- The Washington Times - Saturday, December 27, 2003

FREDERICKSBURG, Va. (AP) — Daphne Gipson is making a strong recovery, six months after a 70-pound chunk of granite thrown from a Spotsylvania County overpass shattered her face and nearly killed her.

The Rochester, N.Y., woman is now walking without a wheelchair and even went Christmas shopping with her mother. She looks forward to the day she is able to return to work at a center for children with special needs.

To her family, it’s a miracle that she’s alive.

On June 8, someone on an overpass dropped a sharp-edged piece of granite, which smashed through the roof of Brian and Daphne Gipson’s car as they headed home on Interstate 95 from their honeymoon in Florida. The boulder broke nearly every bone in her face, leaving her clinging to life. Her husband was uninjured.

In the days after the incident, doctors at Inova Fairfax Hospital warned relatives that Mrs. Gipson probably wouldn’t survive her massive head injuries. She was in a coma for two weeks and on a respirator for more than a month.

Police hunting for the vandals waited for the case to become a homicide investigation, but Mrs. Gipson refused to die.

“She’s come a long way,” her husband told the Free Lance-Star of Fredericksburg from the couple’s Rochester home. “It’s truly a miracle.”

In August, Mrs. Gipson was released from the Fairfax hospital and flown to a rehabilitation center in Rochester. She had to learn to walk and talk again, how to dress and feed herself, how to master the simplest tasks.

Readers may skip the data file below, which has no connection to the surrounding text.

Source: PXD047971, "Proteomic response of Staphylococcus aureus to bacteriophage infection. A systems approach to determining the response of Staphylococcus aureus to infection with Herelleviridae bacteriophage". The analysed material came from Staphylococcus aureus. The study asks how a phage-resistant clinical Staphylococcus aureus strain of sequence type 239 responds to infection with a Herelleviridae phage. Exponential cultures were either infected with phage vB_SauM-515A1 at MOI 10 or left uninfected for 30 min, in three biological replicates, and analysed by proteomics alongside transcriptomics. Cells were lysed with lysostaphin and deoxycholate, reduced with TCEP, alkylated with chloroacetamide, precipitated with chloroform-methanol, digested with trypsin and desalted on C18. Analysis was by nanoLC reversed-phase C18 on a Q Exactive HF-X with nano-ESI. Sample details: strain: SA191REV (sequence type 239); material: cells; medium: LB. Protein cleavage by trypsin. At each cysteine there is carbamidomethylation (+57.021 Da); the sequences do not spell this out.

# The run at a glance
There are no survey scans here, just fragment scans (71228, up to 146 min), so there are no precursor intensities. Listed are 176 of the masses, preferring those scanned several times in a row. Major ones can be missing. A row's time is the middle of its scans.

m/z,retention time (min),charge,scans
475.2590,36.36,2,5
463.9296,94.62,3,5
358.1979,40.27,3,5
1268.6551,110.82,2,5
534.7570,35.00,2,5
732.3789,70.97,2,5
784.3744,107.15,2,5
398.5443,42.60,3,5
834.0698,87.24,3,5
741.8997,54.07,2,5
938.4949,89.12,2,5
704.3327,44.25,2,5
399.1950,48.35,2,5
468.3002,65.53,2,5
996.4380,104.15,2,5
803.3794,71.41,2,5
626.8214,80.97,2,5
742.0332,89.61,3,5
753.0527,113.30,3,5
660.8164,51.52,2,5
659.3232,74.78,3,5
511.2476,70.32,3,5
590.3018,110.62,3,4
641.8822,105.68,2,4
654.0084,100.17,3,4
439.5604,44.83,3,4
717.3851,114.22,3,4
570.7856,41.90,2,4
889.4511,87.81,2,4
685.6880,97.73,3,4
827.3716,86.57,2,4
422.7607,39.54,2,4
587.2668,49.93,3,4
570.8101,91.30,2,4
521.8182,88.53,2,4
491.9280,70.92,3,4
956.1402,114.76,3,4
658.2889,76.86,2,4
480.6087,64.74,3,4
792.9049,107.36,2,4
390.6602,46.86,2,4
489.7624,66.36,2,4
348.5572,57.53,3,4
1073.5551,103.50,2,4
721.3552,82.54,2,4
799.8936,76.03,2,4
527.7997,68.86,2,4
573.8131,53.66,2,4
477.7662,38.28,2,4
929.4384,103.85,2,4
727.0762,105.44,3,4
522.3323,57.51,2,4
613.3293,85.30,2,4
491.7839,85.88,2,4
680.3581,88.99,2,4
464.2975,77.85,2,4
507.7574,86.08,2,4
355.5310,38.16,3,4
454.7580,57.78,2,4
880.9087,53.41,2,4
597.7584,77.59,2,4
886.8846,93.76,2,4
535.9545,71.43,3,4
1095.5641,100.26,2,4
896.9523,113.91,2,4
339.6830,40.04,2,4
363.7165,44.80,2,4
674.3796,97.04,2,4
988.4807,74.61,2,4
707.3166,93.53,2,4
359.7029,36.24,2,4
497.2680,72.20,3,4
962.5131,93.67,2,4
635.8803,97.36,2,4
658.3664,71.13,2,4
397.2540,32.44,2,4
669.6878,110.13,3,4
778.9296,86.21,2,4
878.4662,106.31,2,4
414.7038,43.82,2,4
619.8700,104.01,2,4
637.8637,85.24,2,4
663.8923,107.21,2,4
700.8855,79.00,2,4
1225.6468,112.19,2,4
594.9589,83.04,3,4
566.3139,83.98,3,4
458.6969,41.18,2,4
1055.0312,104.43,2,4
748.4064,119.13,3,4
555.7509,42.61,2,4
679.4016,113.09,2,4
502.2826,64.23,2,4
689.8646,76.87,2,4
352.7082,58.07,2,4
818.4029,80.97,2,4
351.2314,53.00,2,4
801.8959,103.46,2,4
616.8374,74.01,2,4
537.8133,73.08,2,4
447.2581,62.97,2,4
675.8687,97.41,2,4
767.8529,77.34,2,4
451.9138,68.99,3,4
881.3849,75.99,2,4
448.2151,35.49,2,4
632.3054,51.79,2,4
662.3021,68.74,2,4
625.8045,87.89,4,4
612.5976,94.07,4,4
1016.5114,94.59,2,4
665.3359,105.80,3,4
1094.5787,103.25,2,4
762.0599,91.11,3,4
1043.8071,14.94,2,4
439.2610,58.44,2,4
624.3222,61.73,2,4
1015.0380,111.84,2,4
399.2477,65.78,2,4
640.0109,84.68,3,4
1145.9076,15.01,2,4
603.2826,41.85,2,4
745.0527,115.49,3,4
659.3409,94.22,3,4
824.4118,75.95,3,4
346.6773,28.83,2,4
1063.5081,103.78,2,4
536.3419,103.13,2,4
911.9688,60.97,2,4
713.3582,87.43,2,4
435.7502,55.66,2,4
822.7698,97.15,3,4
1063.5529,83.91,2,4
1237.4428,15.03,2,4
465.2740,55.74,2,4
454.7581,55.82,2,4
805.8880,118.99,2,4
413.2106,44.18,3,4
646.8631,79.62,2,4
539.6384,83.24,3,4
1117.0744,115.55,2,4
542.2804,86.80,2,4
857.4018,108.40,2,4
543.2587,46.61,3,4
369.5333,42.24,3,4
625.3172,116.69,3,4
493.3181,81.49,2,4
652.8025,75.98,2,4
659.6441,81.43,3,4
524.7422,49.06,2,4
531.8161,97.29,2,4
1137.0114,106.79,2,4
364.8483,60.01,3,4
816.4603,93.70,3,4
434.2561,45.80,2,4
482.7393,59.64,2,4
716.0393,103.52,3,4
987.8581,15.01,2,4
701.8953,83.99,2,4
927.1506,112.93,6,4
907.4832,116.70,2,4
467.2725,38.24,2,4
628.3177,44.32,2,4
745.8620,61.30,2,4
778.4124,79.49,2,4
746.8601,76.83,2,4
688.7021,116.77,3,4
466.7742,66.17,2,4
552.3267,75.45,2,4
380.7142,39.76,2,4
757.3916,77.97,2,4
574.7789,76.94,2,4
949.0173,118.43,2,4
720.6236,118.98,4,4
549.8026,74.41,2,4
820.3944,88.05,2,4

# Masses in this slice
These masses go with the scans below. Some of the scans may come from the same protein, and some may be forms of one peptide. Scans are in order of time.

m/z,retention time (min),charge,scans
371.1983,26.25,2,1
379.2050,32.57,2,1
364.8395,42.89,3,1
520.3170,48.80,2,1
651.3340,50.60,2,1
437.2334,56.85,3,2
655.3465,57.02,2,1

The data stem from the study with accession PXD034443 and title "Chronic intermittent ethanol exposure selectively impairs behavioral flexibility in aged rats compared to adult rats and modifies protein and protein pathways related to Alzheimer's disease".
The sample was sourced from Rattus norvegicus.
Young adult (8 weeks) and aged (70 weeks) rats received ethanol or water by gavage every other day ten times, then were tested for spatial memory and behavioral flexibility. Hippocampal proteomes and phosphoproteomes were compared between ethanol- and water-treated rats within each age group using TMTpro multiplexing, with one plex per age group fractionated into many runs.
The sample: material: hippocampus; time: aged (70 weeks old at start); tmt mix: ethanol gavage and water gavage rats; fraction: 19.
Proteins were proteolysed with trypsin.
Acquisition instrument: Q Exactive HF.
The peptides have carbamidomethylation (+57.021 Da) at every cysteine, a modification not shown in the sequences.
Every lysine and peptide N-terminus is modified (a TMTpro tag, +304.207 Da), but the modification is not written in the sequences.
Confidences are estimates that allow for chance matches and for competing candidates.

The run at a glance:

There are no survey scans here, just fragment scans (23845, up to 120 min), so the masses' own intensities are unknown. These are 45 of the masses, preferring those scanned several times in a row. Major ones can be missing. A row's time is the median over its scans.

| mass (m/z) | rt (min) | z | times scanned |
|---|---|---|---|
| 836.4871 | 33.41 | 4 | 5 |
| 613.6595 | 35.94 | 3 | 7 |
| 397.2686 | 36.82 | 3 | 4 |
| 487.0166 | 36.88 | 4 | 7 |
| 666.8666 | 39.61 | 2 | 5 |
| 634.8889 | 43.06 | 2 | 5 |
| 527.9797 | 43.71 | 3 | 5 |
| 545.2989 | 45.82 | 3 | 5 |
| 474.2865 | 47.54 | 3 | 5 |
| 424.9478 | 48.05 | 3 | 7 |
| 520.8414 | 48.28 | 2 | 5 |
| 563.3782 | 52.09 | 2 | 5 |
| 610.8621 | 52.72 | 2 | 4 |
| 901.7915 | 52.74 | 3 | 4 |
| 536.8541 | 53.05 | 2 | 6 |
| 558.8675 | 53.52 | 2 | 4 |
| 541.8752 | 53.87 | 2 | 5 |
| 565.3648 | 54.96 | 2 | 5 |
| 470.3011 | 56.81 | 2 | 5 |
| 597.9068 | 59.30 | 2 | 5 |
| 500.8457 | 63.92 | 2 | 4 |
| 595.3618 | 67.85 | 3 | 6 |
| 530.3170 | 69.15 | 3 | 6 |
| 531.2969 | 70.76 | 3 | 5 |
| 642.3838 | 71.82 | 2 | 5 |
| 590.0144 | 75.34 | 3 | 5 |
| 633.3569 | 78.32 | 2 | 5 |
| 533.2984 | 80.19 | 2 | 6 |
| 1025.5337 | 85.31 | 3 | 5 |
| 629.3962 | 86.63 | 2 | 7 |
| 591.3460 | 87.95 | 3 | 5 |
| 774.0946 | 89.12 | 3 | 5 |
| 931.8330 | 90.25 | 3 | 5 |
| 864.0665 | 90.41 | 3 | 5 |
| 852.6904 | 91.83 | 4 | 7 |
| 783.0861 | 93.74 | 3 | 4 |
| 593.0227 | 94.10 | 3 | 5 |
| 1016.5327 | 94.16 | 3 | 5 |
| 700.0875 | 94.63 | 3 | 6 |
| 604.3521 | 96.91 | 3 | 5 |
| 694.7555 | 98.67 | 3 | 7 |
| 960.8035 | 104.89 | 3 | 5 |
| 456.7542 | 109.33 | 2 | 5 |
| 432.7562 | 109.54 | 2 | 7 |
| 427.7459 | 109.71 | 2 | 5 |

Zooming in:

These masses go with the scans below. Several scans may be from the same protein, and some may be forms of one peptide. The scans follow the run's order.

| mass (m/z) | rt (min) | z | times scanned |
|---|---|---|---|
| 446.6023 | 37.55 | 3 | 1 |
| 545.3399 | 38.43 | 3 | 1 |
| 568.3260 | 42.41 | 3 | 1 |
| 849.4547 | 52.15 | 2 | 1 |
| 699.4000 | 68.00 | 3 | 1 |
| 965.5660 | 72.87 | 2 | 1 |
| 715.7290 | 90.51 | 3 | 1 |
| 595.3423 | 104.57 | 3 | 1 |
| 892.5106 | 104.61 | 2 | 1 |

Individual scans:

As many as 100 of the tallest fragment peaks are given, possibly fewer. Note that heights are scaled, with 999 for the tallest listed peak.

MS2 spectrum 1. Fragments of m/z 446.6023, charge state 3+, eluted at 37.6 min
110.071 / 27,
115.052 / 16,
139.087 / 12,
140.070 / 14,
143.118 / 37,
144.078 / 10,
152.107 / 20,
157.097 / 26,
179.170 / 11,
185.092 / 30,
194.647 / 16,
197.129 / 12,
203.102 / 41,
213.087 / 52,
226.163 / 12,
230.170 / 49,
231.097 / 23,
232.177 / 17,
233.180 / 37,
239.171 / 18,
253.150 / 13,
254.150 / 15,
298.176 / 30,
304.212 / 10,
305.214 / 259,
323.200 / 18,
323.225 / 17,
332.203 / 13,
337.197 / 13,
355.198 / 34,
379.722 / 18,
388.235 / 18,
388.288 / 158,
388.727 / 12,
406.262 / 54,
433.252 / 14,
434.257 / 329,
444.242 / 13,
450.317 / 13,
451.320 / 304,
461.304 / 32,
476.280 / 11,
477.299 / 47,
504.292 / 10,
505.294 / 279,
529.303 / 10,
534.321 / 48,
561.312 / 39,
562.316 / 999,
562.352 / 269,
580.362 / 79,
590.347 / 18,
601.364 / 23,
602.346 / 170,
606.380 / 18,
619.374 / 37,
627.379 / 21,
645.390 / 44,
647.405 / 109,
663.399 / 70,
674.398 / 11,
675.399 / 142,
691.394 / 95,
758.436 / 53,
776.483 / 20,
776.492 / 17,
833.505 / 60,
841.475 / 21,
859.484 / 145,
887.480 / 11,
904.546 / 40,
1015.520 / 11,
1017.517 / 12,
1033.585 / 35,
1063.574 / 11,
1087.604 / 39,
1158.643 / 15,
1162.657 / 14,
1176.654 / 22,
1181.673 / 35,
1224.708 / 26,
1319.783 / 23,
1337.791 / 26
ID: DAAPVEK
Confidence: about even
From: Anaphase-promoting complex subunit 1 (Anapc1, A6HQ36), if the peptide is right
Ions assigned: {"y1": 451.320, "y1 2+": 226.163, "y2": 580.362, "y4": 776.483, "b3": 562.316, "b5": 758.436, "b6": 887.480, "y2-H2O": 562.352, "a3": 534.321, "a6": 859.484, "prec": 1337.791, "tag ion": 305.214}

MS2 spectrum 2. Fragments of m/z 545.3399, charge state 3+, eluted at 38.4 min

Mrs. Gipson, 30, was released last month, finally going home five months after her wedding. She attended outpatient rehabilitation sessions until just last week, improving her speech and cognitive skills, range of motion and memory.

True to her character, she befriended other patients, encouraging them to stay strong.

“Just like always, everywhere she goes, people love her,” Mr. Gipson said.

His wife still suffers profound memory loss. Her short-term memory is especially poor, making it difficult for her to concentrate.

“She’s still trying to learn everyday tasks, like cooking and cleaning,” her husband said, but it’s all slowly coming back.

She also is starting to remember her wedding day on May 31. Three days later, the couple left for Florida, visiting Disney World and stopping to see relatives who couldn’t make it to the ceremony.

She remembers nothing about the honeymoon or the accident.

“That’s probably for the best,” Mr. Gipson said.

Daily life for the Gipsons revolves around regaining normalcy. The couple attends church every week, sometimes at her old church and sometimes at his, where the two got married.

“It’s really important to her,” Mr. Gipson said. “She’s very happy because she knows that she could have died. She is real thankful to God.”

Since their return to upstate New York, he’s taken his wife for four or five visits to the school where she used to work.

“The kids really, really miss her,” he said. “Every time we visit, they can’t stop hugging her.”

He tries to help his wife improve her memory and cognitive skills by quizzing her about what happened on television shows they watch and playing card games.

She will be back in Virginia this spring for a third reconstructive surgery at Inova Fairfax Hospital.

“I don’t know if she’ll ever fully recover, but she’s made an amazing recovery so far,” Mr. Gipson said.

State police are still searching for the vandals, after hundreds of leads have failed to turn up suspects. Investigators told the Gipsons they performed polygraph examinations on some teenagers from Massaponax High School in November, but they all passed.

“We’re still hopeful an arrest will be made,” Mr. Gipson said. “It’s wrong that whoever did this to her is still free.”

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